2

Background: I have many friends called John (at work, at church and at college). Now, I have a music school where I'm the teacher. How would I say:

1) I don't know how I still don't have a student called John in my music school.

2) I don't know how I don't have a student called John in my music school yet.

3) I don't know how I don't have a student called John in my music school already.

I'm very confused about the use of these words.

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I would use:

2) I don't know why I don't have a student called John in my music class yet.

yet is best in a negative statement meaning the time up to the up to now.
See yet:

  1. adverb
    You use yet in negative statements to indicate that something has not happened up to the present time, although it probably will happen. You can also use yet in questions to ask if something has happened up to the present time.

still in a negative context implies that something might happen, but is not necessarily expected.
See still:

  1. adverb
    If something that has not yet happened could still happen, it is possible that it will happen. If something that has not yet happened is still to happen, it will happen at a later time.

already cannot be used in the absence of an action. You cannot say "I did not go to the store already".

Ultimately, the choice of "yet" vs. "still" depends on your expectation of whether you will get a student named John. If you are really looking forward to having a student named John in your class, you should use "still".

Also I would leave "yet" at the end, because the rest of the sentence is a complete thought, with yet modifying it to give the time reference.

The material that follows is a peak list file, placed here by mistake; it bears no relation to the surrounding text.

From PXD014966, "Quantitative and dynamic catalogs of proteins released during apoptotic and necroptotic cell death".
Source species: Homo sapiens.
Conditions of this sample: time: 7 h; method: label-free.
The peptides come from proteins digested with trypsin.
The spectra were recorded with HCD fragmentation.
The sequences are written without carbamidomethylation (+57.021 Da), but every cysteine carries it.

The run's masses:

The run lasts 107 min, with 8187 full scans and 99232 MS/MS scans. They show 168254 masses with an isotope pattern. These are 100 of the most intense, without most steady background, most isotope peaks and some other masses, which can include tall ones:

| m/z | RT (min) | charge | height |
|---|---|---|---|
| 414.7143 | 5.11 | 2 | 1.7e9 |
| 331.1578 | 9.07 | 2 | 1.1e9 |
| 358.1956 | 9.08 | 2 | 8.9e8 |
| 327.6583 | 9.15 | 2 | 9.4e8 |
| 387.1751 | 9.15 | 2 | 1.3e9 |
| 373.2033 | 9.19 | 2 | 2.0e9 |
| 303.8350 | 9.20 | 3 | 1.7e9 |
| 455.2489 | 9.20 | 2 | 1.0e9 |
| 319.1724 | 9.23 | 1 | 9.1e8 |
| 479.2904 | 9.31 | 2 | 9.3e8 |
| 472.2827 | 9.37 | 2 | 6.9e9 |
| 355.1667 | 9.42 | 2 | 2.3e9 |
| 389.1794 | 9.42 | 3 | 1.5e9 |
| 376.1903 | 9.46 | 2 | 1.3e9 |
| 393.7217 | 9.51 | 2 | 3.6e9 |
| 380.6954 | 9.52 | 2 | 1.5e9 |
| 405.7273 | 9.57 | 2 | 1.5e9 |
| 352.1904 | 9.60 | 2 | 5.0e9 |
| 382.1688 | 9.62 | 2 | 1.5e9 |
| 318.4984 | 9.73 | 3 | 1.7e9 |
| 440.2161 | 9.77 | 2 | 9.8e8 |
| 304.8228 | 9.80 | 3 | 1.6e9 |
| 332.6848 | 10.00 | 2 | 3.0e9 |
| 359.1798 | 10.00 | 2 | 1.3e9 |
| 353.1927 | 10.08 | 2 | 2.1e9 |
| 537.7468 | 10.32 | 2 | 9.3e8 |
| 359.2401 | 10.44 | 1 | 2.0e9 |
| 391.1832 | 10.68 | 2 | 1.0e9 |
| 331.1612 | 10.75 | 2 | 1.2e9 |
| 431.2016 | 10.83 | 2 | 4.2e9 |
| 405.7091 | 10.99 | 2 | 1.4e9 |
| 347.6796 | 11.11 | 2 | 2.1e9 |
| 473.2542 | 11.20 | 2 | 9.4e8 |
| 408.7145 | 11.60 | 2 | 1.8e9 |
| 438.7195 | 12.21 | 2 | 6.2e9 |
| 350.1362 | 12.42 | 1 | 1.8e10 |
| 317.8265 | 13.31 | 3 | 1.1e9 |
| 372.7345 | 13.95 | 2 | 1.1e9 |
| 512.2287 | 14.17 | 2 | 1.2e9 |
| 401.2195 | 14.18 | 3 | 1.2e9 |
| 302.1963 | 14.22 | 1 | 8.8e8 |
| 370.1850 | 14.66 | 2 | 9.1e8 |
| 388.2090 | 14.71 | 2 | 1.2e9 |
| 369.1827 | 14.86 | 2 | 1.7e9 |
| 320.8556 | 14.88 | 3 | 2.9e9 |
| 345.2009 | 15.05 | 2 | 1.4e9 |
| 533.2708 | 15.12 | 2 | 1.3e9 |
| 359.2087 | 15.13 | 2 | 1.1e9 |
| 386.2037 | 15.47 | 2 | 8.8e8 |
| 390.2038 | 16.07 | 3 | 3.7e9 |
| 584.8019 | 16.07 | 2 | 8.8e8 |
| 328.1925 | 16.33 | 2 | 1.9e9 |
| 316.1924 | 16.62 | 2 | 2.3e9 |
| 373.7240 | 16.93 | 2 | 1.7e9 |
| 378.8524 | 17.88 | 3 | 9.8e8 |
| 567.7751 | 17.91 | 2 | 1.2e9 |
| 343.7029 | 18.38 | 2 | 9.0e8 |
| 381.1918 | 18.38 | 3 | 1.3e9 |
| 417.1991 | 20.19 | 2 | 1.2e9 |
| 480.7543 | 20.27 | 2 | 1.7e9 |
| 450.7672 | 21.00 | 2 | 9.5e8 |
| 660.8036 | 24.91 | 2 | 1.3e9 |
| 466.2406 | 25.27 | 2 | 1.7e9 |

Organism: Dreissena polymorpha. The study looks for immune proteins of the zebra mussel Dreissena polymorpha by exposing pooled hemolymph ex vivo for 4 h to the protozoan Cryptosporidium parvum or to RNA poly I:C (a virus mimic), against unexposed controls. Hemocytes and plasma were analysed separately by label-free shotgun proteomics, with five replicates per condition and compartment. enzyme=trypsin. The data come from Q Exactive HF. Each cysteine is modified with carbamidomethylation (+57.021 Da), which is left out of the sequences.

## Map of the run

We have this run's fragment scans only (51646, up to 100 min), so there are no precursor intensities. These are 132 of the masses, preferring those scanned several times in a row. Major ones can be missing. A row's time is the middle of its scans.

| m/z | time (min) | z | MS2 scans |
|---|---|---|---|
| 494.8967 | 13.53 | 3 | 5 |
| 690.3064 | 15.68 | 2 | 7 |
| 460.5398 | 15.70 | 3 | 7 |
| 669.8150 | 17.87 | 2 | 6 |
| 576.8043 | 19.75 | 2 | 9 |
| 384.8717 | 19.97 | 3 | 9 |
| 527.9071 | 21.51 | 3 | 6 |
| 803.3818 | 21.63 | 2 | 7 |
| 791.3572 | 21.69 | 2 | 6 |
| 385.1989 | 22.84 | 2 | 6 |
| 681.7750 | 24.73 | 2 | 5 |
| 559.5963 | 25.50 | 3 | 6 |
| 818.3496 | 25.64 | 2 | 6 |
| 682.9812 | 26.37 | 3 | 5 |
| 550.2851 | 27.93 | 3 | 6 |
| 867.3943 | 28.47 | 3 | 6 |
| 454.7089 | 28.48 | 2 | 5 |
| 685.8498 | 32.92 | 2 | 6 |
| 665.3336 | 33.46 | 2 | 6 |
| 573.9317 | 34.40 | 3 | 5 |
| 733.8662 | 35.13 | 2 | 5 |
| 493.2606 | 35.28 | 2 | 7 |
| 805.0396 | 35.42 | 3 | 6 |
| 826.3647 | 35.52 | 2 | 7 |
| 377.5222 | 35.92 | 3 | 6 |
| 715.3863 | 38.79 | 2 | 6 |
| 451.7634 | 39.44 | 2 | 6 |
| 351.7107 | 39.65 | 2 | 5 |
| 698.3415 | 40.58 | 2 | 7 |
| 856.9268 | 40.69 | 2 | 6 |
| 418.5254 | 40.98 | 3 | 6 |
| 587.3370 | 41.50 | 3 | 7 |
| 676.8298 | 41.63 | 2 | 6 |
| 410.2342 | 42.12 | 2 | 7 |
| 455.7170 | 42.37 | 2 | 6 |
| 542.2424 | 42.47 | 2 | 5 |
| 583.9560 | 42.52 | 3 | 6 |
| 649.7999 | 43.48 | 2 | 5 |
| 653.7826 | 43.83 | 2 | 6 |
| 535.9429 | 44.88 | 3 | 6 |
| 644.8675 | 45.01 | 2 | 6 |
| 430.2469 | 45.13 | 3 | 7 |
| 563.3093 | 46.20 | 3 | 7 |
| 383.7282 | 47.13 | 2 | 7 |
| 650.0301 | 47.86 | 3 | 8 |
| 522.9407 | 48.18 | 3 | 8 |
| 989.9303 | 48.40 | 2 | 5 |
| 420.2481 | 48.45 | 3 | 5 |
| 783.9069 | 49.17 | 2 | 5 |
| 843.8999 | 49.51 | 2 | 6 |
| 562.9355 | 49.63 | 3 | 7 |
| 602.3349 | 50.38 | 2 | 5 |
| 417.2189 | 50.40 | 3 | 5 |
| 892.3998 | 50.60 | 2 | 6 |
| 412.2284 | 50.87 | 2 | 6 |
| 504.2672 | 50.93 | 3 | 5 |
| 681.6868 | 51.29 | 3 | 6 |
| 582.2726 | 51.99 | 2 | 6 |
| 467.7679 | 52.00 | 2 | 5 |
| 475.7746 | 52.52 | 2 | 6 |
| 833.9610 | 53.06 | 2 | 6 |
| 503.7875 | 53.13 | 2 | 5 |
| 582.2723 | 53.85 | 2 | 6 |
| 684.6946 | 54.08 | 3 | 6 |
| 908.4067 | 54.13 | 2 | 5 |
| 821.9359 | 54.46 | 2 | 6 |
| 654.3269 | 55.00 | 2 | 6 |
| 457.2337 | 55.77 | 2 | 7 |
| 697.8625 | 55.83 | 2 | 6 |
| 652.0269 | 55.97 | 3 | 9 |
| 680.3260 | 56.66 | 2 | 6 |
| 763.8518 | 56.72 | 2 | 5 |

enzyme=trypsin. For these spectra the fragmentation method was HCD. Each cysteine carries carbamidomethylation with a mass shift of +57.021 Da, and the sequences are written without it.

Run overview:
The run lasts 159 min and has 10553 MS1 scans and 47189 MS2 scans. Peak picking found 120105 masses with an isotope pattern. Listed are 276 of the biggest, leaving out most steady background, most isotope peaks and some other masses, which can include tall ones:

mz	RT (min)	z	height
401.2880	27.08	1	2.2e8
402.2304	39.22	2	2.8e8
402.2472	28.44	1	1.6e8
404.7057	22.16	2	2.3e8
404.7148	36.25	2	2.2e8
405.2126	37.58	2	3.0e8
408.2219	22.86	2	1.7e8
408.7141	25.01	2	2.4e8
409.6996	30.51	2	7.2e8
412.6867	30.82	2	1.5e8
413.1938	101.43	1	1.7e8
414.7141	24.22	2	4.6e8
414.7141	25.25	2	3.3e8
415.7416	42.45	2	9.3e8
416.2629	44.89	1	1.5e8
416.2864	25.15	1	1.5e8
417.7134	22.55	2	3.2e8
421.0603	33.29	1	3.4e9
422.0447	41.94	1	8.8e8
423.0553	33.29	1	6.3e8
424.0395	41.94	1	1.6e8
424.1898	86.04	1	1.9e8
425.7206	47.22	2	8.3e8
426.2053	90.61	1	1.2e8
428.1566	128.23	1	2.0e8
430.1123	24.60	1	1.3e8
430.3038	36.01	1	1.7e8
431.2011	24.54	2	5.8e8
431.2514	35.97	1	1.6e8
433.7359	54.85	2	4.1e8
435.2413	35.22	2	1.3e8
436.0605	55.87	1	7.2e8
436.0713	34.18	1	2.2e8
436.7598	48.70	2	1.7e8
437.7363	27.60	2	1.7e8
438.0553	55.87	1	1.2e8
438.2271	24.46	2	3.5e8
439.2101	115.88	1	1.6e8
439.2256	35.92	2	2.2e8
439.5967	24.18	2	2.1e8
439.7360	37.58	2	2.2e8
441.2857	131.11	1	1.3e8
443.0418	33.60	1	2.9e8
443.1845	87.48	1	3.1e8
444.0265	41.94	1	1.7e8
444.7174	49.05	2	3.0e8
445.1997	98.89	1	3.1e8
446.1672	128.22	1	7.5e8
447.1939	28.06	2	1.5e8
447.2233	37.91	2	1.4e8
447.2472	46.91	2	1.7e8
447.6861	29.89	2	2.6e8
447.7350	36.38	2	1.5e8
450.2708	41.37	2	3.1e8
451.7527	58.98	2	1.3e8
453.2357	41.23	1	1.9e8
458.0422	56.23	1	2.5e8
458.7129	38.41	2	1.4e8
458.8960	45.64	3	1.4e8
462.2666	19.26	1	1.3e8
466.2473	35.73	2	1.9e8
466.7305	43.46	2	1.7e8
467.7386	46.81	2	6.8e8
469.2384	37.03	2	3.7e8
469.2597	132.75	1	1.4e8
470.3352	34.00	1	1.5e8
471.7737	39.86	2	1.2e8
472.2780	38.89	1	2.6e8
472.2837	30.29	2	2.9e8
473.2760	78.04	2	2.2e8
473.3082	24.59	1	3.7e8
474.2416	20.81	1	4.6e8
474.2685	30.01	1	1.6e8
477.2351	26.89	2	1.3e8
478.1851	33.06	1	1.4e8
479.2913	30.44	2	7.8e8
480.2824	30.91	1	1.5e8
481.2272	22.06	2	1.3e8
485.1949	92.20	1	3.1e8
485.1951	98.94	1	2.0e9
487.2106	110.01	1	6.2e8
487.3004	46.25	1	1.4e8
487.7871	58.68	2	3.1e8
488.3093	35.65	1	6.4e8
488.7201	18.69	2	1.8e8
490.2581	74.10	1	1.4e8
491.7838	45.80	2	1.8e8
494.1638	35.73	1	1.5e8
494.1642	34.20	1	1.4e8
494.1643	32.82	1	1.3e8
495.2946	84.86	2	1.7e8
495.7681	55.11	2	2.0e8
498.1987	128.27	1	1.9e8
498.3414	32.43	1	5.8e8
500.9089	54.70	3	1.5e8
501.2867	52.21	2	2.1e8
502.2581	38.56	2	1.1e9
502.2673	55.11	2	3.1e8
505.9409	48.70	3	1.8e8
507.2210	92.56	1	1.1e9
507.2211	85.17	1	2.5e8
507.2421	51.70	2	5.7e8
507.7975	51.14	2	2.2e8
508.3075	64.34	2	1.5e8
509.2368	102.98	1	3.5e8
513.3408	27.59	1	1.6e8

• I think using 'why' instead of 'how' changes the meaning of the sentence. – user42526 Feb 10 '17 at 15:22
  • @JamesP Perhaps. Please elaborate. – user3169 Feb 10 '17 at 18:23
4

You have a lot of possibilities here. First of all, as it stands, your first sentence is the best one. But those sentences do not really account for the past.

Here are a few possibilities to improve your sentence:

I don't know how I (still) have not had a student named John in my music school (still). - (pick one spot for "still")

I don't know how I have not (yet) had a student named John in my music school (yet). - (pick one spot for "yet")

I don't know how I have not had a student named John in my music school by now.

I don't know how I have not (already) had a student named John in my music school (already). - (pick one spot for "already")

All of these sentences are almost equivalent in meaning, but I personally don't really like using "already" here as it means something slightly different in terms of time passed.

If you want, you can also use a different sentence structure with multiple clauses like:

I don't know how, but I have yet to have a student named John in my music school.

This last one is by far my favorite. In addition, as you can see in all those sentences, "yet" is the most versatile and natural of all of them and can be used in numerous ways, so you cannot go wrong with it.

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